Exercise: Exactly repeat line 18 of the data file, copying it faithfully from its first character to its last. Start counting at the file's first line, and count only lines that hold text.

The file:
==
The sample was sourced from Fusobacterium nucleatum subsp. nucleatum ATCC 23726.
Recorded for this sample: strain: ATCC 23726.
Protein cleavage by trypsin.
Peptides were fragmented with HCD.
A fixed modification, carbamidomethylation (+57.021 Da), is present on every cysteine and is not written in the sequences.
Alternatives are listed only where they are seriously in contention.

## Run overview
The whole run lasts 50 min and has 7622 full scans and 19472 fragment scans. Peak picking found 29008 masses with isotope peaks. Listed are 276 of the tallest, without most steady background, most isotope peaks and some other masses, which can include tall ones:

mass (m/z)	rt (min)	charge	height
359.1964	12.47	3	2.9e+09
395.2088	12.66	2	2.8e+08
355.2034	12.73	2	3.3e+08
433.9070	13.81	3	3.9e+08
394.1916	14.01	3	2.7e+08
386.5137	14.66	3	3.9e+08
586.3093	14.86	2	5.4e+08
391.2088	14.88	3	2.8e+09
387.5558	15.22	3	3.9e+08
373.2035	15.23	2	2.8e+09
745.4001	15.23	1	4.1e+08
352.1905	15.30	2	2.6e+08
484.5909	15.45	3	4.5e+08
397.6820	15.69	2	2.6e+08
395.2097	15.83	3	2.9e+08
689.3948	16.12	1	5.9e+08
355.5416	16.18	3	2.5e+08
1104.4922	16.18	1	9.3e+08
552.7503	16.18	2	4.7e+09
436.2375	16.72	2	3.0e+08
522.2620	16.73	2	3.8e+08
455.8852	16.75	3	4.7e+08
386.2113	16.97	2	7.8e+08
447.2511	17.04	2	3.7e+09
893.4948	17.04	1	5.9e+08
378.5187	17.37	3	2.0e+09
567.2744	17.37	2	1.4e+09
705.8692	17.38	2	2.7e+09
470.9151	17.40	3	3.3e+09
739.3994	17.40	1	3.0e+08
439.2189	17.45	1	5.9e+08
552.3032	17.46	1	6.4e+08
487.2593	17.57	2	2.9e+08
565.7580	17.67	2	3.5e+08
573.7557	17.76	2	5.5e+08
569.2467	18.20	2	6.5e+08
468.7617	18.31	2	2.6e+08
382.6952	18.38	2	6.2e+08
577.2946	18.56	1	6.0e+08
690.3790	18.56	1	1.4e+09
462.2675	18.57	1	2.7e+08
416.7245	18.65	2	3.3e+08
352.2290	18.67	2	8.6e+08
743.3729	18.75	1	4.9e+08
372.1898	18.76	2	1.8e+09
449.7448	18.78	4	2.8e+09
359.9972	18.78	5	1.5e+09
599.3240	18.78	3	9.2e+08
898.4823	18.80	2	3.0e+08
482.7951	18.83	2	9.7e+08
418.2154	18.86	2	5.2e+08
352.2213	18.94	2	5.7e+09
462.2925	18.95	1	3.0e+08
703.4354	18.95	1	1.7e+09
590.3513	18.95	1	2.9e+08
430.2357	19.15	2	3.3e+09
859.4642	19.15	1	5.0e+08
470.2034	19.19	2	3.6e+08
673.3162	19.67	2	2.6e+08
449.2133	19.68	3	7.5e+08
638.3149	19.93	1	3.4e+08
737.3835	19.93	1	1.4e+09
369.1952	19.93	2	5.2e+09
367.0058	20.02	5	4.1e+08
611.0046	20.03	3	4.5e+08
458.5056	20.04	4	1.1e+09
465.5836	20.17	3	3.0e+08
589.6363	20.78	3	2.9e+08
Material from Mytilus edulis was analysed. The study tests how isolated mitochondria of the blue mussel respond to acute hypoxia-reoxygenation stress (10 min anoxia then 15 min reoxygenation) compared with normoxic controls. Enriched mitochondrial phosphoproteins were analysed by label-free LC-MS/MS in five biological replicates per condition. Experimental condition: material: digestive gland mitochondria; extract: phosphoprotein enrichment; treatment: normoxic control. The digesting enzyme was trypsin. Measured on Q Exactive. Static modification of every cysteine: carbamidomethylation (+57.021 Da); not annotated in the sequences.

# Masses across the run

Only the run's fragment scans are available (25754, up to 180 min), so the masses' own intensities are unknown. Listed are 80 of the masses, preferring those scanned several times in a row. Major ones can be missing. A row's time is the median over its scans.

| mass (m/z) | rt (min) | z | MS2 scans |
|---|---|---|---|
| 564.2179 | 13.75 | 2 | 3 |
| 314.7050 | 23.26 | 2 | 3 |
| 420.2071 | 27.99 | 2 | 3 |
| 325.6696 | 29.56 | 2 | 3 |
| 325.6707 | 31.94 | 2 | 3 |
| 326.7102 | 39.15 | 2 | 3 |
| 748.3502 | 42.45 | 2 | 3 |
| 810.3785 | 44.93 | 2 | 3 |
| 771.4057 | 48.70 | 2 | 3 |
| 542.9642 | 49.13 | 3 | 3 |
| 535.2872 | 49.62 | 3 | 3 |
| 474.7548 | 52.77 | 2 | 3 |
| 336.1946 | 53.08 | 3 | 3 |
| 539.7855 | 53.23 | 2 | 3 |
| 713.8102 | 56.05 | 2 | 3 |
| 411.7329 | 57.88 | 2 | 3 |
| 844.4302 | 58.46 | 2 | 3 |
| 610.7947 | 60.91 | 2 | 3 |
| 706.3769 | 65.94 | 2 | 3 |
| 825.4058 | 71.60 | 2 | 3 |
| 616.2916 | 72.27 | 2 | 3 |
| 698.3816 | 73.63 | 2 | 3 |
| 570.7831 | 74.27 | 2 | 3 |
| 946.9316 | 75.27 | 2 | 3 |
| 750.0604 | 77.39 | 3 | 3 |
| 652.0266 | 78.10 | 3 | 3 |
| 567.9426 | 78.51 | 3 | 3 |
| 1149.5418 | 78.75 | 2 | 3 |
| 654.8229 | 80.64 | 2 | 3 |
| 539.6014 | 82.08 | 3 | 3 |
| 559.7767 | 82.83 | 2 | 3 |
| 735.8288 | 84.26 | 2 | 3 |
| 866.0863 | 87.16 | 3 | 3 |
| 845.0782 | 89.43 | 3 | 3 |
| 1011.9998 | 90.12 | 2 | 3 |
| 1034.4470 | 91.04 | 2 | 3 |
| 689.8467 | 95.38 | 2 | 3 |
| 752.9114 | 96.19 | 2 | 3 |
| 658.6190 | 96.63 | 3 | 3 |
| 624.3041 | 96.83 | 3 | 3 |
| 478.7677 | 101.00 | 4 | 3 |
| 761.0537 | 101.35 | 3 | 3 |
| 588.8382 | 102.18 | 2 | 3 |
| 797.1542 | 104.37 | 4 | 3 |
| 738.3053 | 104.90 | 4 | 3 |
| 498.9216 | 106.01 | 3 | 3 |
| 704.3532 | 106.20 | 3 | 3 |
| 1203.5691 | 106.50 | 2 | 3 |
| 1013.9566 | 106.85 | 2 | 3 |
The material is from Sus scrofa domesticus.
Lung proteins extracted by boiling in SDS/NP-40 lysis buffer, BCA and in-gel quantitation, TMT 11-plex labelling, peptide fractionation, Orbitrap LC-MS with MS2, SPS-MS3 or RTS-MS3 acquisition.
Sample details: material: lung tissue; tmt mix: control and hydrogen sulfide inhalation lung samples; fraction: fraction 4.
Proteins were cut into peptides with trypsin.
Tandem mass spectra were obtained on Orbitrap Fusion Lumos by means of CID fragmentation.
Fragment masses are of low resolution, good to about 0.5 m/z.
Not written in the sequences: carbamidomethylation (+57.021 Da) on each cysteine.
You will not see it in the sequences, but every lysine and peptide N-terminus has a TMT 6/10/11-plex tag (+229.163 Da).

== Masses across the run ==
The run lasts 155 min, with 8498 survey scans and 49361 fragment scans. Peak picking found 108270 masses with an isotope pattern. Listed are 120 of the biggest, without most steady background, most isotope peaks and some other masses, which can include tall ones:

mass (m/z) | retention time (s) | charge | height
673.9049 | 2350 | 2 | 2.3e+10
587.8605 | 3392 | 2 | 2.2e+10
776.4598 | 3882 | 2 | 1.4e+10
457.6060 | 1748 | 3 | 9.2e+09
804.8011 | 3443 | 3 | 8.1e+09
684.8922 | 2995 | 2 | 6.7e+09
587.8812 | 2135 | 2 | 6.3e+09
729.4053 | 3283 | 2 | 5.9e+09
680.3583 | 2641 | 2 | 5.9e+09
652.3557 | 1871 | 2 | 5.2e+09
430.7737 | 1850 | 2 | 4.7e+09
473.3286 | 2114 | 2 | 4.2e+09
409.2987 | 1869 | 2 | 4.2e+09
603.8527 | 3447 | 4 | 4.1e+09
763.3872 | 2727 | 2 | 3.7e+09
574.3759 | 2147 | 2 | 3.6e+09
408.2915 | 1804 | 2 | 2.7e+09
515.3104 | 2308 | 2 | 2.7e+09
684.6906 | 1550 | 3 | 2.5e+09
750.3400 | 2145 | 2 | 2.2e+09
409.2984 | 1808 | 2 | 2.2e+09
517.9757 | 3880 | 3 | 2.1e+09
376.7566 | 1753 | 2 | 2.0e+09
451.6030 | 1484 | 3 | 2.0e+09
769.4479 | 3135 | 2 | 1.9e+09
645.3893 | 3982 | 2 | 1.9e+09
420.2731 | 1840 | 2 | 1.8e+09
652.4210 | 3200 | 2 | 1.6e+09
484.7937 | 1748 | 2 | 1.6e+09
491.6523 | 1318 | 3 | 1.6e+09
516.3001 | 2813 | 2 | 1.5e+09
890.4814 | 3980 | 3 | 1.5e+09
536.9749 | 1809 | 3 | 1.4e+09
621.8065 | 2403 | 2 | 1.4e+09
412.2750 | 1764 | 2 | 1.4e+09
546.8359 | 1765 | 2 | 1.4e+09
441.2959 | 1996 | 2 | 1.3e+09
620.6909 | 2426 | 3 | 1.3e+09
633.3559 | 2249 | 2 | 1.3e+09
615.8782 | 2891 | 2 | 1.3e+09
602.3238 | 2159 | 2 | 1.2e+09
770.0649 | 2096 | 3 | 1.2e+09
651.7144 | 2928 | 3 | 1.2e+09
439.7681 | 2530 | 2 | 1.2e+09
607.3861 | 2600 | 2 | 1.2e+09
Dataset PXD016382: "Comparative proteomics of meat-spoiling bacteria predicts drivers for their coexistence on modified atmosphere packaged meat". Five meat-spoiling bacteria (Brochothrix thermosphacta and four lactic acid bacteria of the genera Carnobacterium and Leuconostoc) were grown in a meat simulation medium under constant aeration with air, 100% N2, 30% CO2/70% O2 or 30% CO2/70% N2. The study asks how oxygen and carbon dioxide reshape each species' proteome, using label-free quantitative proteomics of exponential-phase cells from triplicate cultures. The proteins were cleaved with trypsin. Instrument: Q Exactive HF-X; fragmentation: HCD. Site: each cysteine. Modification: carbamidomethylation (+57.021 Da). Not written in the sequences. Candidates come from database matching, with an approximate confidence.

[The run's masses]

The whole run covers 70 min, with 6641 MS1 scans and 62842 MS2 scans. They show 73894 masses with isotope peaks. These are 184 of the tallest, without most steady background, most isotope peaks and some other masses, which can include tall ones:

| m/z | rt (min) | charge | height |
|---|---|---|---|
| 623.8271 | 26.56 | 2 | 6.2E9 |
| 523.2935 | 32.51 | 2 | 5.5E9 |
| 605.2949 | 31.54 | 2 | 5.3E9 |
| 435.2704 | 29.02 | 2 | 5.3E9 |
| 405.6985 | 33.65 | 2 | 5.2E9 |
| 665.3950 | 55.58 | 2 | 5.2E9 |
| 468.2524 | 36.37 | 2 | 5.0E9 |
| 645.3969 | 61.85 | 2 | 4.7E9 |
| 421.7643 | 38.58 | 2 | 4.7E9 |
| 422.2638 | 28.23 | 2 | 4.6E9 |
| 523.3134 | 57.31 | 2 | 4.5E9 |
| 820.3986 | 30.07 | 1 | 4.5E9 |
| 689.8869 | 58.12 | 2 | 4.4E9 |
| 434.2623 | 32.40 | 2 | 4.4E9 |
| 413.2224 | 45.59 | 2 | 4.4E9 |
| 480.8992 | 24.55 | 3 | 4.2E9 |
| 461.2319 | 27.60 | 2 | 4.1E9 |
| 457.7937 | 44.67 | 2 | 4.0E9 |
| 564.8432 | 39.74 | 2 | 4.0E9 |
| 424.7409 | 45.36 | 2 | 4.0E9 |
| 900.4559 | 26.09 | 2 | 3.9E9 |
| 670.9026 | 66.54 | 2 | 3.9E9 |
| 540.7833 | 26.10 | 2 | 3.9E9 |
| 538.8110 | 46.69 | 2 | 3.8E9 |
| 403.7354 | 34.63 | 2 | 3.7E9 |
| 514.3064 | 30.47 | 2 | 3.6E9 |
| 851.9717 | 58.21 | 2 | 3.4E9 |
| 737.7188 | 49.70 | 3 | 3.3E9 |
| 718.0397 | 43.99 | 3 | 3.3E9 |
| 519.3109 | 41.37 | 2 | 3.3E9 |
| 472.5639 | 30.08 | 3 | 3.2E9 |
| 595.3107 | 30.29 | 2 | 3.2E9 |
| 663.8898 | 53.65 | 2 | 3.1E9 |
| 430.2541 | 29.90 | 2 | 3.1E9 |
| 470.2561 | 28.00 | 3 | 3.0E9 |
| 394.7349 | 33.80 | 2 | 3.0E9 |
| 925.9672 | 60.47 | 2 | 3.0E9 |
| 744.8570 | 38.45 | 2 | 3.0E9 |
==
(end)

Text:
387.5558	15.22	3	3.9e+08